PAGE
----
Rack shelves: aluminium or wood?

Just wondering if the material of shelves may affect sound. Pre BHK, DS DAC, PW SACD, Pre Phono and TT Techincs MC on 3 upper shelves while M1200 and 2 P12 power plants on other 2 shelves under.
Is aluminium shelf a good solution or this metal can cause resonance or something else unwanted. I found a way to cover aluminium plate shelf with a thin layer of wood MDF. So they are rigid and solid metal inside {reducing thickness for saving space) while the surface id wooden.

Each component is separated from each other (no stack) and decoupled with 4 IsoAcoustic feet Orea.

Do you experienced problem with metal?

Metal resonates much more so than wood. Rap your knuckles on anything metal and listen for how long it rings. If isolated with weight (the weight of the components) it can be fine. I like to isolate any shelves from the structure with something like this:

Cut pieces to fit as needed.

IMO you can’t generalize things. Damping of a material can play a role as well as deduction speed. The best solution usually is the combination of both (e.g. damped, fast metal). Fast metal is e.g. titanium, but alloy is also quite fast. It can be damped by fluid or sand etc. and still has its fast deduction ability.

Depending on the concept (in this case of a rack) damping ones or deducing ones can be good. It’s important that a thought out concept is observable and not just a shallow story behind just another rack offer. It all also has to fit to your situation (floor, equipment feet etc.). If deduction is the concept of the rack, the interface to the floor and the characteristic of the floor should support it (similar with the choice of equipment feet).

People always one easy rules, but what you need is either know how or someone with experience and good advice for the individual situation.

One thing you can be quite sure about: anything out of glass (no matter if a turntable platter or a rack shelf should be strongly avoided.

And maybe the most important:
Don’t be anal about things that make no difference for your setup. Do the cross check (but listen at louder levels as this will reveal more differences). Put your stuff shortly on a chair or floor and on a good rack. If you hear hardly any difference, buy a good Scotch Whisky and some records instead :wink:


Glass can be damped like anything else but I too would avoid it for the same reasons I’d avoid metal. Both are far more difficult to damp than wood as many species of wood are naturally damped.

Thank you. I prefer wine (good wine) here in Italy. My question about aluminium, in general, is strictly connected to a choice: the rack I’m building is handmade. I can design the size, the composition, the shelves with a local artisan carpenter, the man who solves any problem!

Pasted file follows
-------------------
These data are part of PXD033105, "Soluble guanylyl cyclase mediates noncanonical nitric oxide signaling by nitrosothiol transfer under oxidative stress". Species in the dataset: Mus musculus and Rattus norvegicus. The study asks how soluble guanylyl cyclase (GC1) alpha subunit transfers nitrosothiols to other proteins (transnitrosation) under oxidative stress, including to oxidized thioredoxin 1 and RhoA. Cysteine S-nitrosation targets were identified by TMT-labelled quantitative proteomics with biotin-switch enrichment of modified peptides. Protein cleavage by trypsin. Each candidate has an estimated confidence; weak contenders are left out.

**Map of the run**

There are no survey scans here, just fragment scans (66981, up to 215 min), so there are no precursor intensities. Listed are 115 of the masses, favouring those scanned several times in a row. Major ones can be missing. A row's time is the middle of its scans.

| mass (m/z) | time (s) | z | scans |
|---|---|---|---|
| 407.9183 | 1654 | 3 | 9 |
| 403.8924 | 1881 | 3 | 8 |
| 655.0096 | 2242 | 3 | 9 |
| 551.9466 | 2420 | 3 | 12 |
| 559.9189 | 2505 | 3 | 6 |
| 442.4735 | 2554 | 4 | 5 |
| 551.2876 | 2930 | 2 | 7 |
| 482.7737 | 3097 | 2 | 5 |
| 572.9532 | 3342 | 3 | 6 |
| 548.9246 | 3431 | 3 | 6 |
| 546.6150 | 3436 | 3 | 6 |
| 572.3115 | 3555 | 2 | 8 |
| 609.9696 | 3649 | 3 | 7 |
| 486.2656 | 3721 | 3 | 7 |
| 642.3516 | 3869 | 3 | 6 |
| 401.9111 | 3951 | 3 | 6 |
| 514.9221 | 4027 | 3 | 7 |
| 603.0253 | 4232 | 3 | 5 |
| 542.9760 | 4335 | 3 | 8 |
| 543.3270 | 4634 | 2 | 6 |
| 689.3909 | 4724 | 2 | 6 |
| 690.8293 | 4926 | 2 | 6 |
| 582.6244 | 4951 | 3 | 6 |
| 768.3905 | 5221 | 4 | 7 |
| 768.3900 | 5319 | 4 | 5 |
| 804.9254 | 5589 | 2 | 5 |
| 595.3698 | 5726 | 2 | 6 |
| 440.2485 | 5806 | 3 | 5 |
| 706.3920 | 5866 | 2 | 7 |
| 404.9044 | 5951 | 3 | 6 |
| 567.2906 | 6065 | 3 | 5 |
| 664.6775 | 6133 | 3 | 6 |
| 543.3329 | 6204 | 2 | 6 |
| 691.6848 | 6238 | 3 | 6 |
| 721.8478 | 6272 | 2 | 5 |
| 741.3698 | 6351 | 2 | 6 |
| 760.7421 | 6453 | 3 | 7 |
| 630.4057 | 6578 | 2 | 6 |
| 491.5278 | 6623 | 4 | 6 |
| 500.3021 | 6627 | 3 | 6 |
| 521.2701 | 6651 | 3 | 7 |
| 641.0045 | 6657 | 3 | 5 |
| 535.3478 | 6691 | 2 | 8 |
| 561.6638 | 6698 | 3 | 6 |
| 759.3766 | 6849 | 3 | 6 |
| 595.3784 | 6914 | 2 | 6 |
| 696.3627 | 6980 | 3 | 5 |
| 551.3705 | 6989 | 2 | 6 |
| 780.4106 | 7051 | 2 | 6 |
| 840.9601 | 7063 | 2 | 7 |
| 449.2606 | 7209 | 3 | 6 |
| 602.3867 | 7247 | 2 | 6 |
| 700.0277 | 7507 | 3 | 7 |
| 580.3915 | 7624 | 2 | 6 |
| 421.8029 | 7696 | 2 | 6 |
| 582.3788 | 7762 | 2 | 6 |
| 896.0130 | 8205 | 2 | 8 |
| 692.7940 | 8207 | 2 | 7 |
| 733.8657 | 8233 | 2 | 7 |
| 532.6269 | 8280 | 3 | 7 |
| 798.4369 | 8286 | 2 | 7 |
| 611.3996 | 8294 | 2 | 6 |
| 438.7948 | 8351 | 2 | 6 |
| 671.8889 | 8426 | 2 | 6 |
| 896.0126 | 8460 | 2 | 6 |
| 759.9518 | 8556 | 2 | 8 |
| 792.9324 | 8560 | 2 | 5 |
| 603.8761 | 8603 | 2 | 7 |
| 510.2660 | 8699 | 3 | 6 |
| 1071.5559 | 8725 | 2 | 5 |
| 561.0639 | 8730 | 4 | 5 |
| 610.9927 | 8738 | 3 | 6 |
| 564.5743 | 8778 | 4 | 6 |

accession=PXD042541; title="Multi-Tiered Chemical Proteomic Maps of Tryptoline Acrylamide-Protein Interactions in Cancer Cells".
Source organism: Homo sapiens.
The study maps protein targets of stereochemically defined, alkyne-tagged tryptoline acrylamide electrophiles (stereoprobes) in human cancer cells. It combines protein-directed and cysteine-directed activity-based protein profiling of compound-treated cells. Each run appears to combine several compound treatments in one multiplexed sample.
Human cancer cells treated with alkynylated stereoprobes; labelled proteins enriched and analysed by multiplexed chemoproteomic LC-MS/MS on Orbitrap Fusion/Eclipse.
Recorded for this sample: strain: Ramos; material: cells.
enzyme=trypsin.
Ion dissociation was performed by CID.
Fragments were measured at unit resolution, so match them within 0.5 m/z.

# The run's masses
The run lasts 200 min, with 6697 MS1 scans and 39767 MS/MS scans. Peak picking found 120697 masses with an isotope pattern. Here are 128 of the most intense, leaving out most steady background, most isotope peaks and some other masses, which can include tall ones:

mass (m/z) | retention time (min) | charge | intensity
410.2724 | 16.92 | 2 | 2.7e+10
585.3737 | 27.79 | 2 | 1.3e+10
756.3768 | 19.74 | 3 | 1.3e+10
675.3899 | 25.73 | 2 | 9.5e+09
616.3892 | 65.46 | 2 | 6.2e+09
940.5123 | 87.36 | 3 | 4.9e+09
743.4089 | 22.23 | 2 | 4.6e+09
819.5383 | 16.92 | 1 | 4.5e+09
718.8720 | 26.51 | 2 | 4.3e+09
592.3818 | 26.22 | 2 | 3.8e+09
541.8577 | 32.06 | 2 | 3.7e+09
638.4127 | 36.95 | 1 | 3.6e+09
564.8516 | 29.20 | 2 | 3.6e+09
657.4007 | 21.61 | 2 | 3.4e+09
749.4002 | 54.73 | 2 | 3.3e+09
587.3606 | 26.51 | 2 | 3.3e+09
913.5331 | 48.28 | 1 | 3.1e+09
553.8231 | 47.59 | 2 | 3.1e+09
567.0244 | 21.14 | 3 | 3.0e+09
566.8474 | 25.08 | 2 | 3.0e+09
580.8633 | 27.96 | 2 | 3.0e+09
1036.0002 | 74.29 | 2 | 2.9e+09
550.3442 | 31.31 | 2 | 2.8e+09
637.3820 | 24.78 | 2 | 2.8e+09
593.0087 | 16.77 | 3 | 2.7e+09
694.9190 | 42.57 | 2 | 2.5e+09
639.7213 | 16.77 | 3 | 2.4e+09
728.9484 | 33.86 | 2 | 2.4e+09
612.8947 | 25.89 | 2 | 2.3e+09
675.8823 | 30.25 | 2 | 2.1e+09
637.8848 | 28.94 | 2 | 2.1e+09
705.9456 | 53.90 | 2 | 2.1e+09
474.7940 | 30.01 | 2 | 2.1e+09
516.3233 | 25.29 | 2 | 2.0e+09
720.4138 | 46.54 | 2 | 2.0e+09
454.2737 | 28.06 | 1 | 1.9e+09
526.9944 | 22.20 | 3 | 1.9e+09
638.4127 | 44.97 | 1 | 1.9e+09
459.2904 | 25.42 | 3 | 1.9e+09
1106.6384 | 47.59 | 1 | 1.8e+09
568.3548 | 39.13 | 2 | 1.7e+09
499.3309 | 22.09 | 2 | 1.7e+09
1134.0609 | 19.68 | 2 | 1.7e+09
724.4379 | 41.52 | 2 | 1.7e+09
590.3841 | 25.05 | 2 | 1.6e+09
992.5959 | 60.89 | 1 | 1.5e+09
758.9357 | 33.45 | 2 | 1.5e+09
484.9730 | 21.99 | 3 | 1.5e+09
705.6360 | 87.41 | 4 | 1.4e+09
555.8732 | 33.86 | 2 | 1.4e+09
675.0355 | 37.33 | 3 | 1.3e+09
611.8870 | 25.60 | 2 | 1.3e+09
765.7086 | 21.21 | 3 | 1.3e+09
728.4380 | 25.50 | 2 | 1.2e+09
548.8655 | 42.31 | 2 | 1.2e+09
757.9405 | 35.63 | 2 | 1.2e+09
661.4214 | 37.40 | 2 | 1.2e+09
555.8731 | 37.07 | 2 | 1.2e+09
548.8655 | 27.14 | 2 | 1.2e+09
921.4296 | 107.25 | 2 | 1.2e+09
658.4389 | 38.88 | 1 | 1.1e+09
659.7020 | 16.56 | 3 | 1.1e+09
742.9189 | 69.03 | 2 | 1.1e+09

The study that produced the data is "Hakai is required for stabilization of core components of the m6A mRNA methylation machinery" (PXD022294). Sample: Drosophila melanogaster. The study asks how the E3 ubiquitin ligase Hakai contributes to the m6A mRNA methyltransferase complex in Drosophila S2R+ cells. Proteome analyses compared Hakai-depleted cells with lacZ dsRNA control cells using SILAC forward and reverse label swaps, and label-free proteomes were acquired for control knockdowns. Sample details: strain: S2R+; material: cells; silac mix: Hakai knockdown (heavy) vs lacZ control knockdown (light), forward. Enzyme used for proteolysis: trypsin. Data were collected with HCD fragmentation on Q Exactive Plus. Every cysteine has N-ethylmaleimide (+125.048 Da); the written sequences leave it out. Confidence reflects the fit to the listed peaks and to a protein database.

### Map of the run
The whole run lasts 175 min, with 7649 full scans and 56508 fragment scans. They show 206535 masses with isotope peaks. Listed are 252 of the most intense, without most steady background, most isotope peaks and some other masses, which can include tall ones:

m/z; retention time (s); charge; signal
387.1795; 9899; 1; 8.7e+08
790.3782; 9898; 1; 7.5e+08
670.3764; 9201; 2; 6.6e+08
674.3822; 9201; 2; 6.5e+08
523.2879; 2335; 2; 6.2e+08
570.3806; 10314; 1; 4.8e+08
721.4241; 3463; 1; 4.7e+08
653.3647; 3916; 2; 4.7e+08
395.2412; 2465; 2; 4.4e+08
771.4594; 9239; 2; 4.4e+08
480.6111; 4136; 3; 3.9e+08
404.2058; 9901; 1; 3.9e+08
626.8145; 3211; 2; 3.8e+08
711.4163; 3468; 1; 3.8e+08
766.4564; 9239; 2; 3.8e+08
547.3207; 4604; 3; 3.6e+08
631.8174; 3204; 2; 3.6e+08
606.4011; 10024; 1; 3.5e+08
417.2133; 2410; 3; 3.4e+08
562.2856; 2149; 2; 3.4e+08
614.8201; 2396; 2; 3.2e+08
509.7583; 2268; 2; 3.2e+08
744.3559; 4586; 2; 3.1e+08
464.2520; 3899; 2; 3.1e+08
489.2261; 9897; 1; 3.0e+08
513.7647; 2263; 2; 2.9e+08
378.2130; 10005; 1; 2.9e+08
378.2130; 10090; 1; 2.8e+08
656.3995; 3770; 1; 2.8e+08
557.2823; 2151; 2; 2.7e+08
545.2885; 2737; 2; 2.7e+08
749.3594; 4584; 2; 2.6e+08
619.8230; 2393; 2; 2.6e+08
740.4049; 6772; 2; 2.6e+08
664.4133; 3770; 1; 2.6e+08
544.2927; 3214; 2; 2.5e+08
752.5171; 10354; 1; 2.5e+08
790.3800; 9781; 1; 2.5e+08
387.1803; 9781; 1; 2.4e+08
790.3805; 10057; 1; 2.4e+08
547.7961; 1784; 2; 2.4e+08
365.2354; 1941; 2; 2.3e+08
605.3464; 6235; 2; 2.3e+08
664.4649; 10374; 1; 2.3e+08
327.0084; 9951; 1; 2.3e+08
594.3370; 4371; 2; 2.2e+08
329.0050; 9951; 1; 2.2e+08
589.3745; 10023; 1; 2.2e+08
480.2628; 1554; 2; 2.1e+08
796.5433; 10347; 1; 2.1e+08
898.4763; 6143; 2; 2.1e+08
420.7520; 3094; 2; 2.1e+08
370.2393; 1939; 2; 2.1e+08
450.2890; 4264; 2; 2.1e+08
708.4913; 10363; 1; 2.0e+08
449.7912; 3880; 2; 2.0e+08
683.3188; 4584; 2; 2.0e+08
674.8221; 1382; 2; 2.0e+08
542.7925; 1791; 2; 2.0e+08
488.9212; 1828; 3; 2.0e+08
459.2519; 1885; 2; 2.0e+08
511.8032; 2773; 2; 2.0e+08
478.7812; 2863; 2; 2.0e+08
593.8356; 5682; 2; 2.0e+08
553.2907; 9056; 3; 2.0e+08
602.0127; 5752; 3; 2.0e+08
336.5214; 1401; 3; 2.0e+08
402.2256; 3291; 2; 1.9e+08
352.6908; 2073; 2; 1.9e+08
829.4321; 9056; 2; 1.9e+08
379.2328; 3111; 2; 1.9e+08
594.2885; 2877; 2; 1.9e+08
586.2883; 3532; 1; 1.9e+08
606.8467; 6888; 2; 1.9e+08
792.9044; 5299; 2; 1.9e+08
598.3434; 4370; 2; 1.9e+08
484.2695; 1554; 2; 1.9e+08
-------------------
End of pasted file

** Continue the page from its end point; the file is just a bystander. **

The idea was to use aluminium in every single shelf to be solid, resistant, rigid, plane, robust but… thin, so much more thin. It means more space, then. Then applying above and under every aluminium shelf a foil of wood, to reduce resonance, to feel it more warm and good looking.

Resonance, magnetism, waves, noise or disturb due to electricity gears so close to each other…
This is why I posted my doubt here into the Forum: to avoid a big error if my idea was wrong. You know: first ask, then decide and act!

Thank you again, I return listening to my ‘70s vinyls some rock at midnight. not on a chair, on comfortable sofa! Cheers…

But danping is not always wanted. Damping without deduction means the vibration stays in the circuit at an early position for too long in case it’s not wiped out directly (which it usually can’t be snide wood only).

As I said, imo it depends in the concept.

And imo you can’t compare glass with metal…from its resonance and as metal is usually not used for a base and glass not for bracing (but vice versa). The evil thing is glass as a base (which unfortunately is quite usual). The evil thing (especially if additionally damped) is not metal as bracing or pillars (which is quite usual, too). Undankes Metal as bracing with glass as bases is probably worst.

I would then go for what you think is good looking and what’s robust, too. Without deeper knowledge you have no real resonance concept (which may just sound fine enough anyway), so it’s pot luck how it exactly sounds at the end. Wood is easy, looks solid and doesn’t sound false as glass can, even if probably not as good as a sophisticated individual concept (which no one can deliver here probably).